The apparent pitch for Crucis is "Lord Peter Wimsey as written by Lovecraft," meaning it's 50% guaranteed to catch my eye. I really, really love Dorothy L. Sayers' stories of Wimsey and his wonderful family! Unfortunately, I have no interest at all in Lovecraft's turgid prose or ideas, but I like Sayers enough for it not to matter too much. Major Wimsey returned from the Great War so badly shellshocked by the stress of ordering men to their deaths that he was invalided. Lord Crucis - I am not quite clear on the peerage etiquette here; Lord Peter explained in the novel Whose Body? that as he has an older brother, Gerald, he should not be referred to as "Lord Wimsey," but Ampney, who has at least two older siblings, goes by "Lord Crucis" - came back driven mad by the sight of the worm-beast. Both characters wear monocles as affectations and both had a fiancee call off the wedding as a result of their war experience, and then both began amateur investigations, only Lord Crucis focuses on cases with an occult aspect.

Ampney Crucis Investigates is achingly close to being one of my all-time favorites, but so many little things work against it. You can almost sense a little hesitation from Tharg in the short little run of the first story, "Vile Bodies." (You'll note, of course, that Lord Crucis's first recorded adventure recalls the name of Lord Peter's.) It's a case that would really benefit from many more pages for the character to, you know, investigate things. It feels like Tharg has just given it a short six-week slot at the end of the year, to burn it away, not really certain that readers, other than me, are all that interested in posh upper-class detectives from the throwback days of the 1920s, no matter how many Cthulus and bee-monsters are stuck in the story.

The result is a pilot that moves at the requisite rocket fuel pace, but it leaves a hell of a lot behind. Lord Crucis and Cromwell actually have a third member of their party, a chauffeur named Lorelli, who appears in only one panel of this story, and hardly at all in the subsequent adventures. The main character additionally received a stunning second injury when he met the Cthulu-thing in France: it tore his feet off. But this isn't mentioned anywhere, and only shown in passing in the second story, which would appear in 2010. One of the original plans for the character, as seen in the Simon Davis sketches that appear in this story's collected edition, was for him to have both artificial hands and feet, but only the wooden feet remained when the series began. There's just no space for the characters to breathe with so much plot compacted into so few pages.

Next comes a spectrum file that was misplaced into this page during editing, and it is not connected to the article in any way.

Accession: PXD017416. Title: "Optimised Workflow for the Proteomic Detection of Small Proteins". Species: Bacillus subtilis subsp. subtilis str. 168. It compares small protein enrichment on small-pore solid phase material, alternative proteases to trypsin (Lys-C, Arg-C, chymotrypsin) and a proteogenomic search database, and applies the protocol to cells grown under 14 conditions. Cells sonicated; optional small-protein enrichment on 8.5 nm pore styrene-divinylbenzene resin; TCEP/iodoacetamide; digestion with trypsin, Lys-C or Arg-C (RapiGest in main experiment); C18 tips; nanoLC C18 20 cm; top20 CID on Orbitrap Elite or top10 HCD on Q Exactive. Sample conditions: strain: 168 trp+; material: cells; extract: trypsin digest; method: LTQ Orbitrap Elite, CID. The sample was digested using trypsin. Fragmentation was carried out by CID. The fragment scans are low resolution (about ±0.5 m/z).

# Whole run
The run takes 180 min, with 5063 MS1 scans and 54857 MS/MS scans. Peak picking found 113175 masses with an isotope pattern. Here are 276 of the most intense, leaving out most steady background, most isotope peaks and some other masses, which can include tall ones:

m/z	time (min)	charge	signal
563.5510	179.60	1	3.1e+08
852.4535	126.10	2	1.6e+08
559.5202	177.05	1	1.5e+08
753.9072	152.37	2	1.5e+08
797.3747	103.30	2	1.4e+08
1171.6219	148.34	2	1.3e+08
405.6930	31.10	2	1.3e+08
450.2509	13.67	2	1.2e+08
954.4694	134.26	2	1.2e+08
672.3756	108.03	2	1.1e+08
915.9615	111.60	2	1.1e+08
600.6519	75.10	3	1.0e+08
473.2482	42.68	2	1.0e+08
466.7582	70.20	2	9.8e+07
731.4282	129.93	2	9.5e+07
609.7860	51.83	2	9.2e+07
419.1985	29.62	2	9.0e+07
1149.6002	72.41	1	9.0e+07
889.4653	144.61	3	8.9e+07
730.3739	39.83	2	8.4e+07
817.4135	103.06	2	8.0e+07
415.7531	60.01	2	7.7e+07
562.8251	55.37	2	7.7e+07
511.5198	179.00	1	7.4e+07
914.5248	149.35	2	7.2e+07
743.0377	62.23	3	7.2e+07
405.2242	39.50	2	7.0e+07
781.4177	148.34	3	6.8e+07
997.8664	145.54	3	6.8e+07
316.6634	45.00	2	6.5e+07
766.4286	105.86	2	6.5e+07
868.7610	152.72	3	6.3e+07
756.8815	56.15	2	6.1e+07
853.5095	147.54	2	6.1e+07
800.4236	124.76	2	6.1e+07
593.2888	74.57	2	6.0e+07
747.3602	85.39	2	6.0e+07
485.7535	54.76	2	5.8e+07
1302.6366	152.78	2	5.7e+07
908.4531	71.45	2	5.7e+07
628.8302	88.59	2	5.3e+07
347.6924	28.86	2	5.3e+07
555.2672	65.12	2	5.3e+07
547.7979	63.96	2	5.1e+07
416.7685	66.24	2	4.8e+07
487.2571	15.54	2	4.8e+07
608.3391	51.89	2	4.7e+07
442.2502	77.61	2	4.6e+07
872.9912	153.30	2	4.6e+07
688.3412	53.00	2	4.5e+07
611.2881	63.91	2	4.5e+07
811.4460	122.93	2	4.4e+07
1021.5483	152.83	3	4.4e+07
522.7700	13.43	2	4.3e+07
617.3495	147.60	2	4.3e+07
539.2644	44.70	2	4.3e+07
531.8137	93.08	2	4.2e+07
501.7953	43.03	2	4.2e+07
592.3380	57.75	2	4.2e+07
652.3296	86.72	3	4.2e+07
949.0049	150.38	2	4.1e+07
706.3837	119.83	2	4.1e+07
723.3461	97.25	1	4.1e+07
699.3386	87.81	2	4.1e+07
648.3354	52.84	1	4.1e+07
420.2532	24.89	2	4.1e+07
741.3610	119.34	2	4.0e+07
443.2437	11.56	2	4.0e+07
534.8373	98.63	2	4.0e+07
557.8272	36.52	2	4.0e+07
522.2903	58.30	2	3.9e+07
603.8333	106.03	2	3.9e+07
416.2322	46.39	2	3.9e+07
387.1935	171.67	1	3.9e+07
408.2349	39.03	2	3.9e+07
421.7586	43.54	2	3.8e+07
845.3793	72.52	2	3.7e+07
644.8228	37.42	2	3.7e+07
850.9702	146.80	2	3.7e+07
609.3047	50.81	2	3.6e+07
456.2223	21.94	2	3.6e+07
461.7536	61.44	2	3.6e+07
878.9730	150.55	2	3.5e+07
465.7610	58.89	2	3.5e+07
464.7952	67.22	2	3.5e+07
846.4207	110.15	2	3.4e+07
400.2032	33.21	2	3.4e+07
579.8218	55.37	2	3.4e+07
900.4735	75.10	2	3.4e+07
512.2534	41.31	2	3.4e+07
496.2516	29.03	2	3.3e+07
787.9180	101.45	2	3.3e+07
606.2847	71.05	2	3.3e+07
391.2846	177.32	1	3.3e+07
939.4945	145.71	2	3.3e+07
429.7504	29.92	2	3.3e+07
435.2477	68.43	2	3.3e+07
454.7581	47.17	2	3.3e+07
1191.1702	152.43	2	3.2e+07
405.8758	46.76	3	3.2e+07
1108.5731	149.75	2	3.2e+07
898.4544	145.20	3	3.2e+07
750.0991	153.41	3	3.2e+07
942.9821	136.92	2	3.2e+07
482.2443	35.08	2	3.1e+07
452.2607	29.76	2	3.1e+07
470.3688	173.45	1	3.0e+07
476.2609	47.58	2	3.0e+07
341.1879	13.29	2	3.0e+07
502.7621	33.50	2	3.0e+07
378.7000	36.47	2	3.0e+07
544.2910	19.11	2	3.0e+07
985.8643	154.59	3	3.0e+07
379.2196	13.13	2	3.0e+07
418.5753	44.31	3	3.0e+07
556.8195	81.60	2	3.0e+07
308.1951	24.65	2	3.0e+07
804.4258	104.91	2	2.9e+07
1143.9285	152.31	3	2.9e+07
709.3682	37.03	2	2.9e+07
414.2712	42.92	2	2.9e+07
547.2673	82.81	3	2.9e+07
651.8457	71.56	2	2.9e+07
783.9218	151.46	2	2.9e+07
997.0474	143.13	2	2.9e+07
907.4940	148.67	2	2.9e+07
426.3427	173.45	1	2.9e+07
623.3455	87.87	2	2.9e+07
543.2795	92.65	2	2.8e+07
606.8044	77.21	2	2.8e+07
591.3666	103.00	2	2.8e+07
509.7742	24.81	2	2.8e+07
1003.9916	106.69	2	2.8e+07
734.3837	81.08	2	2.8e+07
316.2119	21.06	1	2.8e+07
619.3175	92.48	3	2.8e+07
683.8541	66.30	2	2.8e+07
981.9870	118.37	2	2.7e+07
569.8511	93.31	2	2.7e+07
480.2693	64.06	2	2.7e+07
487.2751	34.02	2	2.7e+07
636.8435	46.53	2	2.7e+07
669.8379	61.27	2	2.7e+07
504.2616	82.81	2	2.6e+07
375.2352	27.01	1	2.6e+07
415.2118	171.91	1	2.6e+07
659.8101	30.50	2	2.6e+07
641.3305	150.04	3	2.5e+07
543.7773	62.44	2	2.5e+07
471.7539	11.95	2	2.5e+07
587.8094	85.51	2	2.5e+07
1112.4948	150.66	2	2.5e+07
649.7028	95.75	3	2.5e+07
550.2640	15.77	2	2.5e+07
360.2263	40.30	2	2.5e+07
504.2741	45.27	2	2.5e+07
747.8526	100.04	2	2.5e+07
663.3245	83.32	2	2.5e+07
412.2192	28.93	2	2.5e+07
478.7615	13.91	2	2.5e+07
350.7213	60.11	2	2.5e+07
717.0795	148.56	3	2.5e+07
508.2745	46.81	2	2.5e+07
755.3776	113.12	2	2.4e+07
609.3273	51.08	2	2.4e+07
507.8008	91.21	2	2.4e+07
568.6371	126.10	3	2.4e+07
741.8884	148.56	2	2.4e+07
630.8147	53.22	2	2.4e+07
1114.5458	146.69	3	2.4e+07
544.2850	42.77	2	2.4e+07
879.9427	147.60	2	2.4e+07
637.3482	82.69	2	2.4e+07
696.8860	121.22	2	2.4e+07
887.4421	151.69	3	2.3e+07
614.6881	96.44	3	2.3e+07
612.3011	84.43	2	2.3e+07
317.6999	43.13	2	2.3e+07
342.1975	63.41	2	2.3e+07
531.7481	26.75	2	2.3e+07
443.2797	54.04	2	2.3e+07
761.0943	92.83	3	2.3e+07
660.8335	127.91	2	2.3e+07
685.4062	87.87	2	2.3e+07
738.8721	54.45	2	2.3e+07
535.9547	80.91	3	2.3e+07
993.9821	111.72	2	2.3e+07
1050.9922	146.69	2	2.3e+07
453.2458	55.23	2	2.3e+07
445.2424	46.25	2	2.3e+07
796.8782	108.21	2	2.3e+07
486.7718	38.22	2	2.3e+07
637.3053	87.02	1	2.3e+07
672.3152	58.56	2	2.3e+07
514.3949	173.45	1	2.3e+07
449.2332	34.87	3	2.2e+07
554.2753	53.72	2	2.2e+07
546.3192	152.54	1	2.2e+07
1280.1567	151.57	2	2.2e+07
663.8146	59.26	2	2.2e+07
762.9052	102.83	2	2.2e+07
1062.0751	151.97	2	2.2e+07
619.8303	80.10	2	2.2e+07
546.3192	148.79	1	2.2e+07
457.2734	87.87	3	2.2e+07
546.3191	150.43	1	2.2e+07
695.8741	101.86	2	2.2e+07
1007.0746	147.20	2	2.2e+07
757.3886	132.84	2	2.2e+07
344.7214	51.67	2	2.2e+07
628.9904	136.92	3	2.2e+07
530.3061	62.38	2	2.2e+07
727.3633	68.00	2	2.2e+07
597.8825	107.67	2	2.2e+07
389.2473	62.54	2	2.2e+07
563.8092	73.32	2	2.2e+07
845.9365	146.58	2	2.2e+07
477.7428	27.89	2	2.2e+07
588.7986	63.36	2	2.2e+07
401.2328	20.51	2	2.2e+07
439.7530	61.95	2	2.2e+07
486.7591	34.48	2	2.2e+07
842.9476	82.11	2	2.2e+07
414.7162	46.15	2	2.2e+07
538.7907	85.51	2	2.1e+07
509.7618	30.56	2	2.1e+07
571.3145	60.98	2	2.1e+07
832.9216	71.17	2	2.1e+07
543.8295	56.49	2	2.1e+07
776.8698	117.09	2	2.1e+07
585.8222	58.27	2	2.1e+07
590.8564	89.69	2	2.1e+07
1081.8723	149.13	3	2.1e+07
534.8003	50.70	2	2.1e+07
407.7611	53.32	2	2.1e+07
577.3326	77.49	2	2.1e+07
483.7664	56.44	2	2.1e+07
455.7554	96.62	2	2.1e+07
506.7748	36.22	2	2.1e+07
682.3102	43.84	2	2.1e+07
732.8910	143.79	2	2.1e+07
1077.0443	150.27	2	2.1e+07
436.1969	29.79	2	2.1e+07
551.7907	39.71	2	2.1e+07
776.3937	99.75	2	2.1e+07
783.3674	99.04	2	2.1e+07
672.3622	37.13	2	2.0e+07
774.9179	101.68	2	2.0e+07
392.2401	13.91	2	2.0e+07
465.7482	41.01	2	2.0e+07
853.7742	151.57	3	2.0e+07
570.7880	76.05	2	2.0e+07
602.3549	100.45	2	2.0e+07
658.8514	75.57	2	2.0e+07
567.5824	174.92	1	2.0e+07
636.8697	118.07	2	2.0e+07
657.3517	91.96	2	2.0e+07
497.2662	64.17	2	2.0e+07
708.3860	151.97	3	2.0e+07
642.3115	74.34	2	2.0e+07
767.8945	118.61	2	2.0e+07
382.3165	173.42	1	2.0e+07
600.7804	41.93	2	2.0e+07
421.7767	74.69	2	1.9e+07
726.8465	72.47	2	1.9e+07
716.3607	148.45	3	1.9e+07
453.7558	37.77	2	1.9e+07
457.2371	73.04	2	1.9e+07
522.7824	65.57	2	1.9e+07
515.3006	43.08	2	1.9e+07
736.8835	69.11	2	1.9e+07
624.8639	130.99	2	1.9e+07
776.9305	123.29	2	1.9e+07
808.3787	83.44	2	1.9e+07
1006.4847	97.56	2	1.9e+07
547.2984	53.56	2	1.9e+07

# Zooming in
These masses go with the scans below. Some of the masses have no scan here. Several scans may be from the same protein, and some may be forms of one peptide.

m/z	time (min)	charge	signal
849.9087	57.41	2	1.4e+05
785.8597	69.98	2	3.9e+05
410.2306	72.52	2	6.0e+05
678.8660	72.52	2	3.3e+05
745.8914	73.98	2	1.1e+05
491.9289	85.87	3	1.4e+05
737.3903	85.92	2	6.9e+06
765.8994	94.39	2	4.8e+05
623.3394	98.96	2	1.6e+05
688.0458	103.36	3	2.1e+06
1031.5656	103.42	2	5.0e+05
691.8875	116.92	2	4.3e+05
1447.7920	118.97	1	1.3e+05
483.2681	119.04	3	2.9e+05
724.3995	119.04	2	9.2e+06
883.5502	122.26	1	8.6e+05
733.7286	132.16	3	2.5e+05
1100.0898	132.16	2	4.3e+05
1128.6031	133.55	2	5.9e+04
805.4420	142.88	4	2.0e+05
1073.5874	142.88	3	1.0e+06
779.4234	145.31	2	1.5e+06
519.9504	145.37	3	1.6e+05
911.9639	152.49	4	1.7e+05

But worse, the plot of the first story, at least, barely leaves Lord Crucis with anything to investigate, let alone deduce. This isn't detective fiction as I enjoy it; it's just a very simplistic adventure story with a monocle-wearing lead. It is a fine distraction, and gorgeously drawn, but there's just no meat to chew on. Lord Crucis doesn't work as well as an action hero as Edginton seems to wish for him to. Here, he follows exactly the same very short path of clues that even the thickest village constable should have followed, and, in the end, is rescued by a risible "old school chum" working for the government and whose climactic reappearance in the narrative is telegraphed from a mile off. Over the course of a labyrinthine 13-week story with dead ends, more characters, and many more corpses, I expect that the "Vile Bodies" that might have been, would have been a huge triumph.

I enjoyed the second and third Ampney Crucis Investigates stories somewhat more, albeit with reservations, although the all-action weirdness of the fourth story, now thrown into a parallel universe and bringing our hero into two-fisted conflict with some of those otherworldly horrors, was a massive letdown. The fifth story will begin in just one week, in Prog 2013. I have my fingers crossed for it; this is a series that I want so badly to embrace, but the darn thing keeps frustrating me.

But that's still many more chapters away. In the next installment of Thrillpowered Thursday, we'll look at Prog 2009, The Red Seas and Marauder. That'll be in January, after a few weeks of recharging, and reviewing some other House of Tharg goodies over at my Bookshelf blog. Thanks for reading, everybody!